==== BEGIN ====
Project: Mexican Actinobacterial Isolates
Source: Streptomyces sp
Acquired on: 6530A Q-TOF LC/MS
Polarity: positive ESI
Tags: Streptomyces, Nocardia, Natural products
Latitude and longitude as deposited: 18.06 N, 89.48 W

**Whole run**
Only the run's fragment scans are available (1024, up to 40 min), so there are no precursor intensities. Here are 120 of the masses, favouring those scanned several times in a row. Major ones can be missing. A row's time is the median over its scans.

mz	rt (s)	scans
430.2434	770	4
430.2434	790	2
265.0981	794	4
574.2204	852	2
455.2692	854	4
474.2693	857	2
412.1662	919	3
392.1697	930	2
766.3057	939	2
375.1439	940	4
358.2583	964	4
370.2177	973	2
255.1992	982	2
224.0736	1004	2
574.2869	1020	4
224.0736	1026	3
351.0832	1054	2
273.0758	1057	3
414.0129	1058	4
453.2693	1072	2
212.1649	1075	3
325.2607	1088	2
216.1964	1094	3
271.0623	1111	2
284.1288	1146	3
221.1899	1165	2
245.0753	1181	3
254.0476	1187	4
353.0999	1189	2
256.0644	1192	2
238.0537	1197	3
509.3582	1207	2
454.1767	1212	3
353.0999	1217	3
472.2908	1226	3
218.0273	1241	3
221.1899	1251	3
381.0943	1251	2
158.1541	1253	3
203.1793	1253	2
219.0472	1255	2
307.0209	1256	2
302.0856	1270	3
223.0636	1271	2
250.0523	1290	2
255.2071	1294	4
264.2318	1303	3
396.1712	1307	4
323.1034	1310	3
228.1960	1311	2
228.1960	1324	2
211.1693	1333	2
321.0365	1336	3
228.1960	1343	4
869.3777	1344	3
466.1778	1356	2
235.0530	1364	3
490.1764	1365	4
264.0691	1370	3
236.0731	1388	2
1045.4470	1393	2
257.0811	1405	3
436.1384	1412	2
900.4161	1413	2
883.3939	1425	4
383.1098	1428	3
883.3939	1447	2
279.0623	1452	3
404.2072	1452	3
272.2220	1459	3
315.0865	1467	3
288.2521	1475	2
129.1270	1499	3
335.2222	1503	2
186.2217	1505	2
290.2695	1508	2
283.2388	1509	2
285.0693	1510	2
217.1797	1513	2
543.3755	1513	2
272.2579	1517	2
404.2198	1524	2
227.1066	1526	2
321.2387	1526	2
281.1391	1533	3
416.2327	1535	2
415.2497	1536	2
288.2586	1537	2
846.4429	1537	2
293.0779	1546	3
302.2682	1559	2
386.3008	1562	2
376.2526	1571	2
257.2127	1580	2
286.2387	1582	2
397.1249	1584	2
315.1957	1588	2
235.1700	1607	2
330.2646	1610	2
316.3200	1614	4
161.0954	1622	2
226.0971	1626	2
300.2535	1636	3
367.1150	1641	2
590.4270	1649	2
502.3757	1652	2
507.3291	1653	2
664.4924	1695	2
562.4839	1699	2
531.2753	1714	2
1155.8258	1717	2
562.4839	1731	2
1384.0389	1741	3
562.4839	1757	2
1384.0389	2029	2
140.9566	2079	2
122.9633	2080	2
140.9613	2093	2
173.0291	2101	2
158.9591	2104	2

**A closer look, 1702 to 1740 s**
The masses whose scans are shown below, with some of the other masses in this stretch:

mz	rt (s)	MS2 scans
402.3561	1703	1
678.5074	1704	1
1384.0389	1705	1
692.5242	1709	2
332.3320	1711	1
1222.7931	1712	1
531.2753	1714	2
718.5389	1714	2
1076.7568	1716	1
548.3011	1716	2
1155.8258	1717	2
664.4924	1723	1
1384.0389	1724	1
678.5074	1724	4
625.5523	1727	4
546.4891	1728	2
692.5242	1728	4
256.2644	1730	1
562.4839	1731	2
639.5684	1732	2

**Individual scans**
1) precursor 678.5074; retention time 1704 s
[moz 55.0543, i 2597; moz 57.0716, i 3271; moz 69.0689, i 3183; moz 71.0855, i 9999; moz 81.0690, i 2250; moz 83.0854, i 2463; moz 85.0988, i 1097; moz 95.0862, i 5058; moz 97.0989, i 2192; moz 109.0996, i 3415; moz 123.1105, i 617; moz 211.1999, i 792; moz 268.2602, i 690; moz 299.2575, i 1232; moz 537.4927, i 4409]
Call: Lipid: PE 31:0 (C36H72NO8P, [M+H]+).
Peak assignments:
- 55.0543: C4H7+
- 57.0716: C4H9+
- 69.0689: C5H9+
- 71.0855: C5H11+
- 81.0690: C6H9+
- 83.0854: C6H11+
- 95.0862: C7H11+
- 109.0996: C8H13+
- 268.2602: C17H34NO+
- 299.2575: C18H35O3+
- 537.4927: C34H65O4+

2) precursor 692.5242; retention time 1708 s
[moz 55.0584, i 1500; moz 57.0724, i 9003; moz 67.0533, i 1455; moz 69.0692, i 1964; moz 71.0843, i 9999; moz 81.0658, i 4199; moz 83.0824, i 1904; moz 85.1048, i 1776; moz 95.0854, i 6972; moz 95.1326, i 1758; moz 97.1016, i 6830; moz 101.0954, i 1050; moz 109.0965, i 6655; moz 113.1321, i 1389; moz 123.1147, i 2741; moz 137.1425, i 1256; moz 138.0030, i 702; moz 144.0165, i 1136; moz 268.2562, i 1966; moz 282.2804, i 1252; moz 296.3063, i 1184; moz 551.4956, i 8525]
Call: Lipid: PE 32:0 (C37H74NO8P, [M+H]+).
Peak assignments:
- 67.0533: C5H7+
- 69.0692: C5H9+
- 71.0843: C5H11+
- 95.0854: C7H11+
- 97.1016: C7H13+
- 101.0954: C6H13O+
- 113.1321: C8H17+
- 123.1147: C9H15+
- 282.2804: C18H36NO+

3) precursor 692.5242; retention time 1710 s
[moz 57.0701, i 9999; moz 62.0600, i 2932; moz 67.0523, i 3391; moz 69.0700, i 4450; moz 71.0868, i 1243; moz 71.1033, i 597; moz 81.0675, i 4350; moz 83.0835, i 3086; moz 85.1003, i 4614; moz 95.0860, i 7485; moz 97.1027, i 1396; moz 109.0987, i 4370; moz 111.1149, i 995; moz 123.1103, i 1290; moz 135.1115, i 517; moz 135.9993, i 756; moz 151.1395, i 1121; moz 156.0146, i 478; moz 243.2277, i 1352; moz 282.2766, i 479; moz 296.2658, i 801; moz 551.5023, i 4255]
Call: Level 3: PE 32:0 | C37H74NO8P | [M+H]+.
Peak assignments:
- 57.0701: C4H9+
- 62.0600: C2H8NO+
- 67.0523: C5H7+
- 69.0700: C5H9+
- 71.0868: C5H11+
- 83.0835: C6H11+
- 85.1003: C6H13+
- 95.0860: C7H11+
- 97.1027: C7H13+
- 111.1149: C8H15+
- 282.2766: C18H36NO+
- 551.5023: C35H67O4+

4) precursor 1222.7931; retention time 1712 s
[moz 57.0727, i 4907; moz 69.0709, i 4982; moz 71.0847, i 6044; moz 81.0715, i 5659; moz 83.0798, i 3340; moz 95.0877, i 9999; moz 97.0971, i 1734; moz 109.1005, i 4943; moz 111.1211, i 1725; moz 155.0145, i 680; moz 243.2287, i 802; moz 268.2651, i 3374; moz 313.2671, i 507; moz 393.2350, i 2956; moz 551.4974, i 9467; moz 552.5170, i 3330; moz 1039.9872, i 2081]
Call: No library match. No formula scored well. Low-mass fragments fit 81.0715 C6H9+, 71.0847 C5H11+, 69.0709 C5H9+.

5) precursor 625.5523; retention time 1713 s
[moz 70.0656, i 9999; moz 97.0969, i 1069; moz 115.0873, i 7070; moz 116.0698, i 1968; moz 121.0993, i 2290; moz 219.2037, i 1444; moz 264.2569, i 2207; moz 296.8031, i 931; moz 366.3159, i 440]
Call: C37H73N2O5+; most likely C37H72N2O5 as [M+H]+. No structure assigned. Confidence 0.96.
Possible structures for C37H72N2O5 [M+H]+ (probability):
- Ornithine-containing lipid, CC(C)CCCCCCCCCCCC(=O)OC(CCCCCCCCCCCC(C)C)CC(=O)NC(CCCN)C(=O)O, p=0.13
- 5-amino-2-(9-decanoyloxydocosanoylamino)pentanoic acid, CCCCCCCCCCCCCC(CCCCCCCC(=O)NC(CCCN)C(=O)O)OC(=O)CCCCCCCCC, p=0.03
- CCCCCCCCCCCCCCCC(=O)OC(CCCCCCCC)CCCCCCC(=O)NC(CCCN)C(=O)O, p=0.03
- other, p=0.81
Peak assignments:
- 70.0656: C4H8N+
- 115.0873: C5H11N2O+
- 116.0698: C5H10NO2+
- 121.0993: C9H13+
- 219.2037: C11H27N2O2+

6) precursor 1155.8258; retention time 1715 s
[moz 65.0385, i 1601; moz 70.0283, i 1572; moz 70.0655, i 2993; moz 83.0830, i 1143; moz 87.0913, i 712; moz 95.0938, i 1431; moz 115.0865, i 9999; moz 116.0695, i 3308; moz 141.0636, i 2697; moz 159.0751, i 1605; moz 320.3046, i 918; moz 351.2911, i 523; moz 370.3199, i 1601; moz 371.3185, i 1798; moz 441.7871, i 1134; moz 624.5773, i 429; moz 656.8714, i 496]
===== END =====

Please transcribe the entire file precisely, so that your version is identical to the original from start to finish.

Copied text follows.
Project: Mexican Actinobacterial Isolates
Source: Streptomyces sp
Acquired on: 6530A Q-TOF LC/MS
Polarity: positive ESI
Tags: Streptomyces, Nocardia, Natural products
Latitude and longitude as deposited: 18.06 N, 89.48 W

**Whole run**
Only the run's fragment scans are available (1024, up to 40 min), so there are no precursor intensities. Here are 120 of the masses, favouring those scanned several times in a row. Major ones can be missing. A row's time is the median over its scans.

mz	rt (s)	scans
430.2434	770	4
430.2434	790	2
265.0981	794	4
574.2204	852	2
455.2692	854	4
474.2693	857	2
412.1662	919	3
392.1697	930	2
766.3057	939	2
375.1439	940	4
358.2583	964	4
370.2177	973	2
255.1992	982	2
224.0736	1004	2
574.2869	1020	4
224.0736	1026	3
351.0832	1054	2
273.0758	1057	3
414.0129	1058	4
453.2693	1072	2
212.1649	1075	3
325.2607	1088	2
216.1964	1094	3
271.0623	1111	2
284.1288	1146	3
221.1899	1165	2
245.0753	1181	3
254.0476	1187	4
353.0999	1189	2
256.0644	1192	2
238.0537	1197	3
509.3582	1207	2
454.1767	1212	3
353.0999	1217	3
472.2908	1226	3
218.0273	1241	3
221.1899	1251	3
381.0943	1251	2
158.1541	1253	3
203.1793	1253	2
219.0472	1255	2
307.0209	1256	2
302.0856	1270	3
223.0636	1271	2
250.0523	1290	2
255.2071	1294	4
264.2318	1303	3
396.1712	1307	4
323.1034	1310	3
228.1960	1311	2
228.1960	1324	2
211.1693	1333	2
321.0365	1336	3
228.1960	1343	4
869.3777	1344	3
466.1778	1356	2
235.0530	1364	3
490.1764	1365	4
264.0691	1370	3
236.0731	1388	2
1045.4470	1393	2
257.0811	1405	3
436.1384	1412	2
900.4161	1413	2
883.3939	1425	4
383.1098	1428	3
883.3939	1447	2
279.0623	1452	3
404.2072	1452	3
272.2220	1459	3
315.0865	1467	3
288.2521	1475	2
129.1270	1499	3
335.2222	1503	2
186.2217	1505	2
290.2695	1508	2
283.2388	1509	2
285.0693	1510	2
217.1797	1513	2
543.3755	1513	2
272.2579	1517	2
404.2198	1524	2
227.1066	1526	2
321.2387	1526	2
281.1391	1533	3
416.2327	1535	2
415.2497	1536	2
288.2586	1537	2
846.4429	1537	2
293.0779	1546	3
302.2682	1559	2
386.3008	1562	2
376.2526	1571	2
257.2127	1580	2
286.2387	1582	2
397.1249	1584	2
315.1957	1588	2
235.1700	1607	2
330.2646	1610	2
316.3200	1614	4
161.0954	1622	2
226.0971	1626	2
300.2535	1636	3
367.1150	1641	2
590.4270	1649	2
502.3757	1652	2
507.3291	1653	2
664.4924	1695	2
562.4839	1699	2
531.2753	1714	2
1155.8258	1717	2
562.4839	1731	2
1384.0389	1741	3
562.4839	1757	2
1384.0389	2029	2
140.9566	2079	2
122.9633	2080	2
140.9613	2093	2
173.0291	2101	2
158.9591	2104	2

**A closer look, 1702 to 1740 s**
The masses whose scans are shown below, with some of the other masses in this stretch:

mz	rt (s)	MS2 scans
402.3561	1703	1
678.5074	1704	1
1384.0389	1705	1
692.5242	1709	2
332.3320	1711	1
1222.7931	1712	1
531.2753	1714	2
718.5389	1714	2
1076.7568	1716	1
548.3011	1716	2
1155.8258	1717	2
664.4924	1723	1
1384.0389	1724	1
678.5074	1724	4
625.5523	1727	4
546.4891	1728	2
692.5242	1728	4
256.2644	1730	1
562.4839	1731	2
639.5684	1732	2

**Individual scans**
1) precursor 678.5074; retention time 1704 s
[moz 55.0543, i 2597; moz 57.0716, i 3271; moz 69.0689, i 3183; moz 71.0855, i 9999; moz 81.0690, i 2250; moz 83.0854, i 2463; moz 85.0988, i 1097; moz 95.0862, i 5058; moz 97.0989, i 2192; moz 109.0996, i 3415; moz 123.1105, i 617; moz 211.1999, i 792; moz 268.2602, i 690; moz 299.2575, i 1232; moz 537.4927, i 4409]
Call: Lipid: PE 31:0 (C36H72NO8P, [M+H]+).
Peak assignments:
- 55.0543: C4H7+
- 57.0716: C4H9+
- 69.0689: C5H9+
- 71.0855: C5H11+
- 81.0690: C6H9+
- 83.0854: C6H11+
- 95.0862: C7H11+
- 109.0996: C8H13+
- 268.2602: C17H34NO+
- 299.2575: C18H35O3+
- 537.4927: C34H65O4+

2) precursor 692.5242; retention time 1708 s
[moz 55.0584, i 1500; moz 57.0724, i 9003; moz 67.0533, i 1455; moz 69.0692, i 1964; moz 71.0843, i 9999; moz 81.0658, i 4199; moz 83.0824, i 1904; moz 85.1048, i 1776; moz 95.0854, i 6972; moz 95.1326, i 1758; moz 97.1016, i 6830; moz 101.0954, i 1050; moz 109.0965, i 6655; moz 113.1321, i 1389; moz 123.1147, i 2741; moz 137.1425, i 1256; moz 138.0030, i 702; moz 144.0165, i 1136; moz 268.2562, i 1966; moz 282.2804, i 1252; moz 296.3063, i 1184; moz 551.4956, i 8525]
Call: Lipid: PE 32:0 (C37H74NO8P, [M+H]+).
Peak assignments:
- 67.0533: C5H7+
- 69.0692: C5H9+
- 71.0843: C5H11+
- 95.0854: C7H11+
- 97.1016: C7H13+
- 101.0954: C6H13O+
- 113.1321: C8H17+
- 123.1147: C9H15+
- 282.2804: C18H36NO+

3) precursor 692.5242; retention time 1710 s
[moz 57.0701, i 9999; moz 62.0600, i 2932; moz 67.0523, i 3391; moz 69.0700, i 4450; moz 71.0868, i 1243; moz 71.1033, i 597; moz 81.0675, i 4350; moz 83.0835, i 3086; moz 85.1003, i 4614; moz 95.0860, i 7485; moz 97.1027, i 1396; moz 109.0987, i 4370; moz 111.1149, i 995; moz 123.1103, i 1290; moz 135.1115, i 517; moz 135.9993, i 756; moz 151.1395, i 1121; moz 156.0146, i 478; moz 243.2277, i 1352; moz 282.2766, i 479; moz 296.2658, i 801; moz 551.5023, i 4255]
Call: Level 3: PE 32:0 | C37H74NO8P | [M+H]+.
Peak assignments:
- 57.0701: C4H9+
- 62.0600: C2H8NO+
- 67.0523: C5H7+
- 69.0700: C5H9+
- 71.0868: C5H11+
- 83.0835: C6H11+
- 85.1003: C6H13+
- 95.0860: C7H11+
- 97.1027: C7H13+
- 111.1149: C8H15+
- 282.2766: C18H36NO+
- 551.5023: C35H67O4+

4) precursor 1222.7931; retention time 1712 s
[moz 57.0727, i 4907; moz 69.0709, i 4982; moz 71.0847, i 6044; moz 81.0715, i 5659; moz 83.0798, i 3340; moz 95.0877, i 9999; moz 97.0971, i 1734; moz 109.1005, i 4943; moz 111.1211, i 1725; moz 155.0145, i 680; moz 243.2287, i 802; moz 268.2651, i 3374; moz 313.2671, i 507; moz 393.2350, i 2956; moz 551.4974, i 9467; moz 552.5170, i 3330; moz 1039.9872, i 2081]
Call: No library match. No formula scored well. Low-mass fragments fit 81.0715 C6H9+, 71.0847 C5H11+, 69.0709 C5H9+.

5) precursor 625.5523; retention time 1713 s
[moz 70.0656, i 9999; moz 97.0969, i 1069; moz 115.0873, i 7070; moz 116.0698, i 1968; moz 121.0993, i 2290; moz 219.2037, i 1444; moz 264.2569, i 2207; moz 296.8031, i 931; moz 366.3159, i 440]
Call: C37H73N2O5+; most likely C37H72N2O5 as [M+H]+. No structure assigned. Confidence 0.96.
Possible structures for C37H72N2O5 [M+H]+ (probability):
- Ornithine-containing lipid, CC(C)CCCCCCCCCCCC(=O)OC(CCCCCCCCCCCC(C)C)CC(=O)NC(CCCN)C(=O)O, p=0.13
- 5-amino-2-(9-decanoyloxydocosanoylamino)pentanoic acid, CCCCCCCCCCCCCC(CCCCCCCC(=O)NC(CCCN)C(=O)O)OC(=O)CCCCCCCCC, p=0.03
- CCCCCCCCCCCCCCCC(=O)OC(CCCCCCCC)CCCCCCC(=O)NC(CCCN)C(=O)O, p=0.03
- other, p=0.81
Peak assignments:
- 70.0656: C4H8N+
- 115.0873: C5H11N2O+
- 116.0698: C5H10NO2+
- 121.0993: C9H13+
- 219.2037: C11H27N2O2+

6) precursor 1155.8258; retention time 1715 s
[moz 65.0385, i 1601; moz 70.0283, i 1572; moz 70.0655, i 2993; moz 83.0830, i 1143; moz 87.0913, i 712; moz 95.0938, i 1431; moz 115.0865, i 9999; moz 116.0695, i 3308; moz 141.0636, i 2697; moz 159.0751, i 1605; moz 320.3046, i 918; moz 351.2911, i 523; moz 370.3199, i 1601; moz 371.3185, i 1798; moz 441.7871, i 1134; moz 624.5773, i 429; moz 656.8714, i 496]